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Old 15-02-2014, 06:31   #76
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Re: The Modern Navigation Trap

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Originally Posted by colemj View Post
Our 1998 B&G GPS was a differential unit. It did not require a separate vhf receiver (other than whatever circuitry was in the GPS sensor itself), used a standard 1998 Garmin DGPS-capable sensor, and did not require any subscription fee. There was absolutely no way to track anyone using the system.

It always had a DGPS connection in the east coast US, but by Puerto Rico, there were no longer any stations in range and we have not encountered one that our receiver understands in the rest of the Caribe. I believe the US radio stations were setup and maintained by the US Coast Guard.

These units were very common before WAAS, and have been almost completely supplanted by WAAS now in the consumer marine market. DGPS still exists in the surveying and other technical markets (and is how the past America's Cup maintained 2cm accuracies). The USCG stations are still transmitting.

Mark
Oops, let me make a correction to this post. I forgot that our DGPS WAS a small separate black box receiver with a small separate antenna. The B&G took correction signals from it and did the calculations.

The rest of what I wrote is true - there was no fee and no way to track anyone.

AFAIK, DGPS for normal users is not extinct - the USCG DGPS stations are still transmitting, so anyone with a DGPS receiver in range can still use it. I don't know of any current consumer brand DGPS-capable units being sold now, however.

Mark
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Old 15-02-2014, 08:40   #77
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Re: The Modern Navigation Trap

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Originally Posted by noelex 77 View Post
...Cruising sailors often seem quite happy with a relatively poor GPS position signal, but I think there are real practical benefits in striving for the best possible position information. At least make sure you have a good antennae signal and enable SDGPS (WAAS and EGNOS) where available. Especially EGNOS in Europe. Many boats do not have this correctly set up...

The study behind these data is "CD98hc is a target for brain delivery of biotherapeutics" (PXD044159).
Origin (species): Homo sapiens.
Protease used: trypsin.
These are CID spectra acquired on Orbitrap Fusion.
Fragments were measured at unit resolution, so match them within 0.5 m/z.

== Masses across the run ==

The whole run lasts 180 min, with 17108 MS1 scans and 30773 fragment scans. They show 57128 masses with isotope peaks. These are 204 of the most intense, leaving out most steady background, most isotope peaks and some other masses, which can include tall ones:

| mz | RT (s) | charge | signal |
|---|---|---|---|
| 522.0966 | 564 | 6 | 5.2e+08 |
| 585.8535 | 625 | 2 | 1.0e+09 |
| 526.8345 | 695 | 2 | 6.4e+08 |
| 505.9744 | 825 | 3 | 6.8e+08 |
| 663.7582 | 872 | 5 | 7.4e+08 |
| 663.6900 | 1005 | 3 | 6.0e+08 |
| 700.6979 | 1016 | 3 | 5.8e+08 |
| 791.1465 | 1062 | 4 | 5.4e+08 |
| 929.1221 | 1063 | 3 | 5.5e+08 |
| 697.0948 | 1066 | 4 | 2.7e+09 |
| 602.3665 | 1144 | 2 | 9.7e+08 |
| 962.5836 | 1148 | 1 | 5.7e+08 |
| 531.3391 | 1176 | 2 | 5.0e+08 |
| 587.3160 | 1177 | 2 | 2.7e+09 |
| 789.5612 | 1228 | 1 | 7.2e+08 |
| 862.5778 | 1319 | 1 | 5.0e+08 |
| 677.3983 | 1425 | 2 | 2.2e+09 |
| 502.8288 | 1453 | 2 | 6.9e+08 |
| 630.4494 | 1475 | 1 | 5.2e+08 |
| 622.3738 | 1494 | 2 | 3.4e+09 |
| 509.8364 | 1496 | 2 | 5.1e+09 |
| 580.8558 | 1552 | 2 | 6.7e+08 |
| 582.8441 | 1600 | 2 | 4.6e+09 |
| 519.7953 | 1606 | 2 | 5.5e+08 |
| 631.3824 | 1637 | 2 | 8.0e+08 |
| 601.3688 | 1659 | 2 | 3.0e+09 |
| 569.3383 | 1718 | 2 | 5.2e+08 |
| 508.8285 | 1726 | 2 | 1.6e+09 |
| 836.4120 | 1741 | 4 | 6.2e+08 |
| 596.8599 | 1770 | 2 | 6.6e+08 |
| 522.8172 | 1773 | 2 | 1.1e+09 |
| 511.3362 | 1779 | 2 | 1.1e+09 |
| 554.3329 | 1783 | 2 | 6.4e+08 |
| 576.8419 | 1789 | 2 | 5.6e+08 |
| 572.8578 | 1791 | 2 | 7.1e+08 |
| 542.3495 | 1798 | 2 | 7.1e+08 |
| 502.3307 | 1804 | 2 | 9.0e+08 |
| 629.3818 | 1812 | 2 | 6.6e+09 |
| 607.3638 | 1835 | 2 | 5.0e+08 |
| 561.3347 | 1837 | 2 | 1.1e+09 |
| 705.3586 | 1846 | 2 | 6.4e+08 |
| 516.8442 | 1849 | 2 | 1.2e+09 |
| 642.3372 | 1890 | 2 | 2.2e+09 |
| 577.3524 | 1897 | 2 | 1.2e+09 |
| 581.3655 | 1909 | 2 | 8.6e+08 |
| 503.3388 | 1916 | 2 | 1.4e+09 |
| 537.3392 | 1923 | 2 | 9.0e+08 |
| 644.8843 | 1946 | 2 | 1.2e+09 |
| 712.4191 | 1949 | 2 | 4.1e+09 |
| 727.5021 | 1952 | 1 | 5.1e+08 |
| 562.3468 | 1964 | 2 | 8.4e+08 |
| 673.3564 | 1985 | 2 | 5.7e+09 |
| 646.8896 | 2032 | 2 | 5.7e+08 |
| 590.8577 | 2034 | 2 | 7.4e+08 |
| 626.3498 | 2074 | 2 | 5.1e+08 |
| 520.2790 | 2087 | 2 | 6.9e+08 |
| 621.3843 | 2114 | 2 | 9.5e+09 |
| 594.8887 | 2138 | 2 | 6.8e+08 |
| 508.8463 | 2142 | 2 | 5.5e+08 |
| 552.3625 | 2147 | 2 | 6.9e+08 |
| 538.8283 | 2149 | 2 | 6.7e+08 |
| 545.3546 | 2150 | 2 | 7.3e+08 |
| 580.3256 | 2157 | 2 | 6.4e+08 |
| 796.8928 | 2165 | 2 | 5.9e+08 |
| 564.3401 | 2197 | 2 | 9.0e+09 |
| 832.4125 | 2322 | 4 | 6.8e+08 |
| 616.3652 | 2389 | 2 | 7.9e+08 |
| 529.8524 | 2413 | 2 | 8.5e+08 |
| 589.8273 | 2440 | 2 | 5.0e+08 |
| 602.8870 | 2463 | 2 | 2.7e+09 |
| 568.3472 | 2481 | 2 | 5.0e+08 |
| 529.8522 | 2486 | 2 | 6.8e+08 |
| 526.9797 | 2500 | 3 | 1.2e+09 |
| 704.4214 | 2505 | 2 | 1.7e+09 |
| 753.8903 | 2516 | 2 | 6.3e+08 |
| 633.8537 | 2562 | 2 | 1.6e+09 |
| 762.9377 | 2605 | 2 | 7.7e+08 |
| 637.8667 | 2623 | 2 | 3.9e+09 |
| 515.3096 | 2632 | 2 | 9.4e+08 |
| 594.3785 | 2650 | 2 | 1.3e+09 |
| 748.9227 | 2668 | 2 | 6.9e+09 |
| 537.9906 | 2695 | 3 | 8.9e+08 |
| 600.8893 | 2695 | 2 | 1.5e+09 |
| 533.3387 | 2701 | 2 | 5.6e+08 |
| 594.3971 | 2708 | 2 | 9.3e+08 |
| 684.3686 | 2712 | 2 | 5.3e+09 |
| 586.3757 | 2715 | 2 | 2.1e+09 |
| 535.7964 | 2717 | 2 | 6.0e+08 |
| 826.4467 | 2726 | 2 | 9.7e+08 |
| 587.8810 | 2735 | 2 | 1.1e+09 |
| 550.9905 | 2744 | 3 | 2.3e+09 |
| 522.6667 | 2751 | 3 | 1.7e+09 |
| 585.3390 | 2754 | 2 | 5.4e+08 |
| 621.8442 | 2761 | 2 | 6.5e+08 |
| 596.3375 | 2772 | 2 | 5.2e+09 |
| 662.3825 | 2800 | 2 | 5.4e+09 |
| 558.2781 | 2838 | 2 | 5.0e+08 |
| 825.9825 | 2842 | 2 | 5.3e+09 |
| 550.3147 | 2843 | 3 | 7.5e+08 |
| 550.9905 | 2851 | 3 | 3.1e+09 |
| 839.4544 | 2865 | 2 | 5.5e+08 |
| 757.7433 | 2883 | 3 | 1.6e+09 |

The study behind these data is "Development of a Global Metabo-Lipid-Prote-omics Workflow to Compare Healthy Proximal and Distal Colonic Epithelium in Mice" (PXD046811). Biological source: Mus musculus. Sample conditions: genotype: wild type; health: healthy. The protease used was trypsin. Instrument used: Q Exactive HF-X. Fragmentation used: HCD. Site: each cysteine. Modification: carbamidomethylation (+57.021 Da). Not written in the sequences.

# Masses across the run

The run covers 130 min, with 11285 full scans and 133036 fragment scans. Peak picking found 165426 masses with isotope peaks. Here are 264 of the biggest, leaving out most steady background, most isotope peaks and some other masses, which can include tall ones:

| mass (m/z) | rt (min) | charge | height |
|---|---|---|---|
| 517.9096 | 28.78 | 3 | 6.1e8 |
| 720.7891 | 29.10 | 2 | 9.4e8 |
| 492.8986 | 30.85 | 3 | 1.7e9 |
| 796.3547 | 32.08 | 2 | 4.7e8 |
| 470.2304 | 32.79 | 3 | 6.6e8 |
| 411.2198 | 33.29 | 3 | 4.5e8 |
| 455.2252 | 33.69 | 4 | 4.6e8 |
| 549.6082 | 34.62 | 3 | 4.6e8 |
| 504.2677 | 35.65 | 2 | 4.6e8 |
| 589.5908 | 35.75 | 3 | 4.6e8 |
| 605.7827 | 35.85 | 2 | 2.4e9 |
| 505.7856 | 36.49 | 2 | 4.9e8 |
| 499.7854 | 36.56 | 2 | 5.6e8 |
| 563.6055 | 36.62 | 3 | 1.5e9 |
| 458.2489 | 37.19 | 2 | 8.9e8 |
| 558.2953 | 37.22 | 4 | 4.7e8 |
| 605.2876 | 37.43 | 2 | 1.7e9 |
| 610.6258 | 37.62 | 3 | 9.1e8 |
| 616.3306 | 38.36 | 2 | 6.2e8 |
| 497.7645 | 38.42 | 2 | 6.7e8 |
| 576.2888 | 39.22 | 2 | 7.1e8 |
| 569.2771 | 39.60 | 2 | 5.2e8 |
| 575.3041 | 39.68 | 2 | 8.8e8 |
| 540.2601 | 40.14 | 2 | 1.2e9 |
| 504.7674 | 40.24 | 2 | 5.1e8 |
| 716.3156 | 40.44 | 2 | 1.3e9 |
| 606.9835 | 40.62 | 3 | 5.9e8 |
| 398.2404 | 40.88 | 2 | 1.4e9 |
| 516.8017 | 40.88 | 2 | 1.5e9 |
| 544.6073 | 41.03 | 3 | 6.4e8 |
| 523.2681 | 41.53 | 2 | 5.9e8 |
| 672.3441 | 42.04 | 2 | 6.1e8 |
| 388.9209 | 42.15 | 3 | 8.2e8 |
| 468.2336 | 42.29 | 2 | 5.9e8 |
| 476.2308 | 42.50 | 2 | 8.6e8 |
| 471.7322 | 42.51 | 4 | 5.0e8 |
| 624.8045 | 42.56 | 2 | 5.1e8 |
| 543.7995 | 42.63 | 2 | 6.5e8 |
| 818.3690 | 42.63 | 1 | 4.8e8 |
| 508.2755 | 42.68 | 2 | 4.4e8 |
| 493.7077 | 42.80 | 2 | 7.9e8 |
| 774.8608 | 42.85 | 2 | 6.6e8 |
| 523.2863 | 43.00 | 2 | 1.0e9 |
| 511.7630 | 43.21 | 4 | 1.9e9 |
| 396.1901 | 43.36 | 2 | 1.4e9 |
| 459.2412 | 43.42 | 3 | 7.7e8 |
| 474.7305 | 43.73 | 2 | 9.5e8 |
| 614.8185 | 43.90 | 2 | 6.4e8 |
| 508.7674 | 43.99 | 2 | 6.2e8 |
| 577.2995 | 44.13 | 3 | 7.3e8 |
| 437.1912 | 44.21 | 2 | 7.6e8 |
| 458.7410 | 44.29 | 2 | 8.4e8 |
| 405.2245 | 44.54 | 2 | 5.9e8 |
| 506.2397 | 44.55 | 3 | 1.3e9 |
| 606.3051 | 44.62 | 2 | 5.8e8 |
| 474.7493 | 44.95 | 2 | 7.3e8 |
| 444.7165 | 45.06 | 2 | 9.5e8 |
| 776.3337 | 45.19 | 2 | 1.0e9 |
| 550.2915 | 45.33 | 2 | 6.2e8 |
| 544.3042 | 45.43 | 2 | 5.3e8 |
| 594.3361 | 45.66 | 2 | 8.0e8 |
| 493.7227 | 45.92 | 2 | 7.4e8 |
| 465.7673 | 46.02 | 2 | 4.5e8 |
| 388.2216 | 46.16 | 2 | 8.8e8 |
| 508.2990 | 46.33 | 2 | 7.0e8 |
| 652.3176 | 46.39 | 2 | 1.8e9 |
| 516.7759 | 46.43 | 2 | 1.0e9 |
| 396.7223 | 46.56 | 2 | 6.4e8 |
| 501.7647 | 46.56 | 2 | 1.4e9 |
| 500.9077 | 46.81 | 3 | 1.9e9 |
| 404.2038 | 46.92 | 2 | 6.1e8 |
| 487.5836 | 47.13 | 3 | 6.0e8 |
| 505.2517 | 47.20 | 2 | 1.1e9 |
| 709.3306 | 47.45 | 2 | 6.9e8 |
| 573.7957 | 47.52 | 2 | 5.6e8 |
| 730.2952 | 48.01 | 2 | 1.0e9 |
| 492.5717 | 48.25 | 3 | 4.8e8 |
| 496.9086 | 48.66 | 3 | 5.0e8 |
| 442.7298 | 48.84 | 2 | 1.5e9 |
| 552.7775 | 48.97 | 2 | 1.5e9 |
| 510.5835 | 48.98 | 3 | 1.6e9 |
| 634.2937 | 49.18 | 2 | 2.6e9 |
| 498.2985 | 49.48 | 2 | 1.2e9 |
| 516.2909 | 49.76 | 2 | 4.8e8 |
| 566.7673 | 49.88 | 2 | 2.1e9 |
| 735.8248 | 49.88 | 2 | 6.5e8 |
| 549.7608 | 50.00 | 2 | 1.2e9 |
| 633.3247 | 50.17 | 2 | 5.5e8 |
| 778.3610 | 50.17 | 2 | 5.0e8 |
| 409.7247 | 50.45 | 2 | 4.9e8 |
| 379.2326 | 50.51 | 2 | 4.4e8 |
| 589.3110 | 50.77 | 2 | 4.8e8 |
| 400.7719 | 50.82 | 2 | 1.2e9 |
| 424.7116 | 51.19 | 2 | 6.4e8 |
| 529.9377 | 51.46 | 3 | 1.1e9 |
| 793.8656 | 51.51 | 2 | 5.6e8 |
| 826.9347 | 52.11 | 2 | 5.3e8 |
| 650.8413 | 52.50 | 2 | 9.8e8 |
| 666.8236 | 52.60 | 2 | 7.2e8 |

I agree wholeheartedly, but as we get more accurate it does bring up the modern trap question of "highways" between waypoints. I frequently make use of the ability of my autopilot to steer based on my GPS. This frees me from having to actually make drift and leeway calculations (modern trap lazy). On a passage I'm not usually navigating this way, but on short trips very well could be. What happens on a three-day weekend between Marina del Rey and Avalon when 50 boats all use the same waypoints, let their autopilots steer, and have the GPS minimize XTE?

There have always been my brother's wife's cousin's nanny's brother's best friend stories about this, anyone here have direct experience with boats using accurate positioning and steering by GPS resulting in collision? In the bad old days before modern navigation that trip would have resulted in about a mile of drift and people accounted for it more or less accurately, resulting in a natural spread of actual course lines. With modern navigation and computers making the course decisions there is no spread, if we all put in the same waypoints we will all end up with the same COG.

As we (I say that collectively, not referencing specific individuals) come to rely on these magic boxes, we're sure they will get us where we need to go, so don't learn the basics. The next thing that fails is watchkeeping (the boat will get us there) and then I can see this scenario becoming real.

I guess the bottom line is that it's a tool like any other, and can be put to good use or poor, depending on the skill of the user. So what do we do to instill the skill when the tool (from the outside) appears to be so darn easy to use?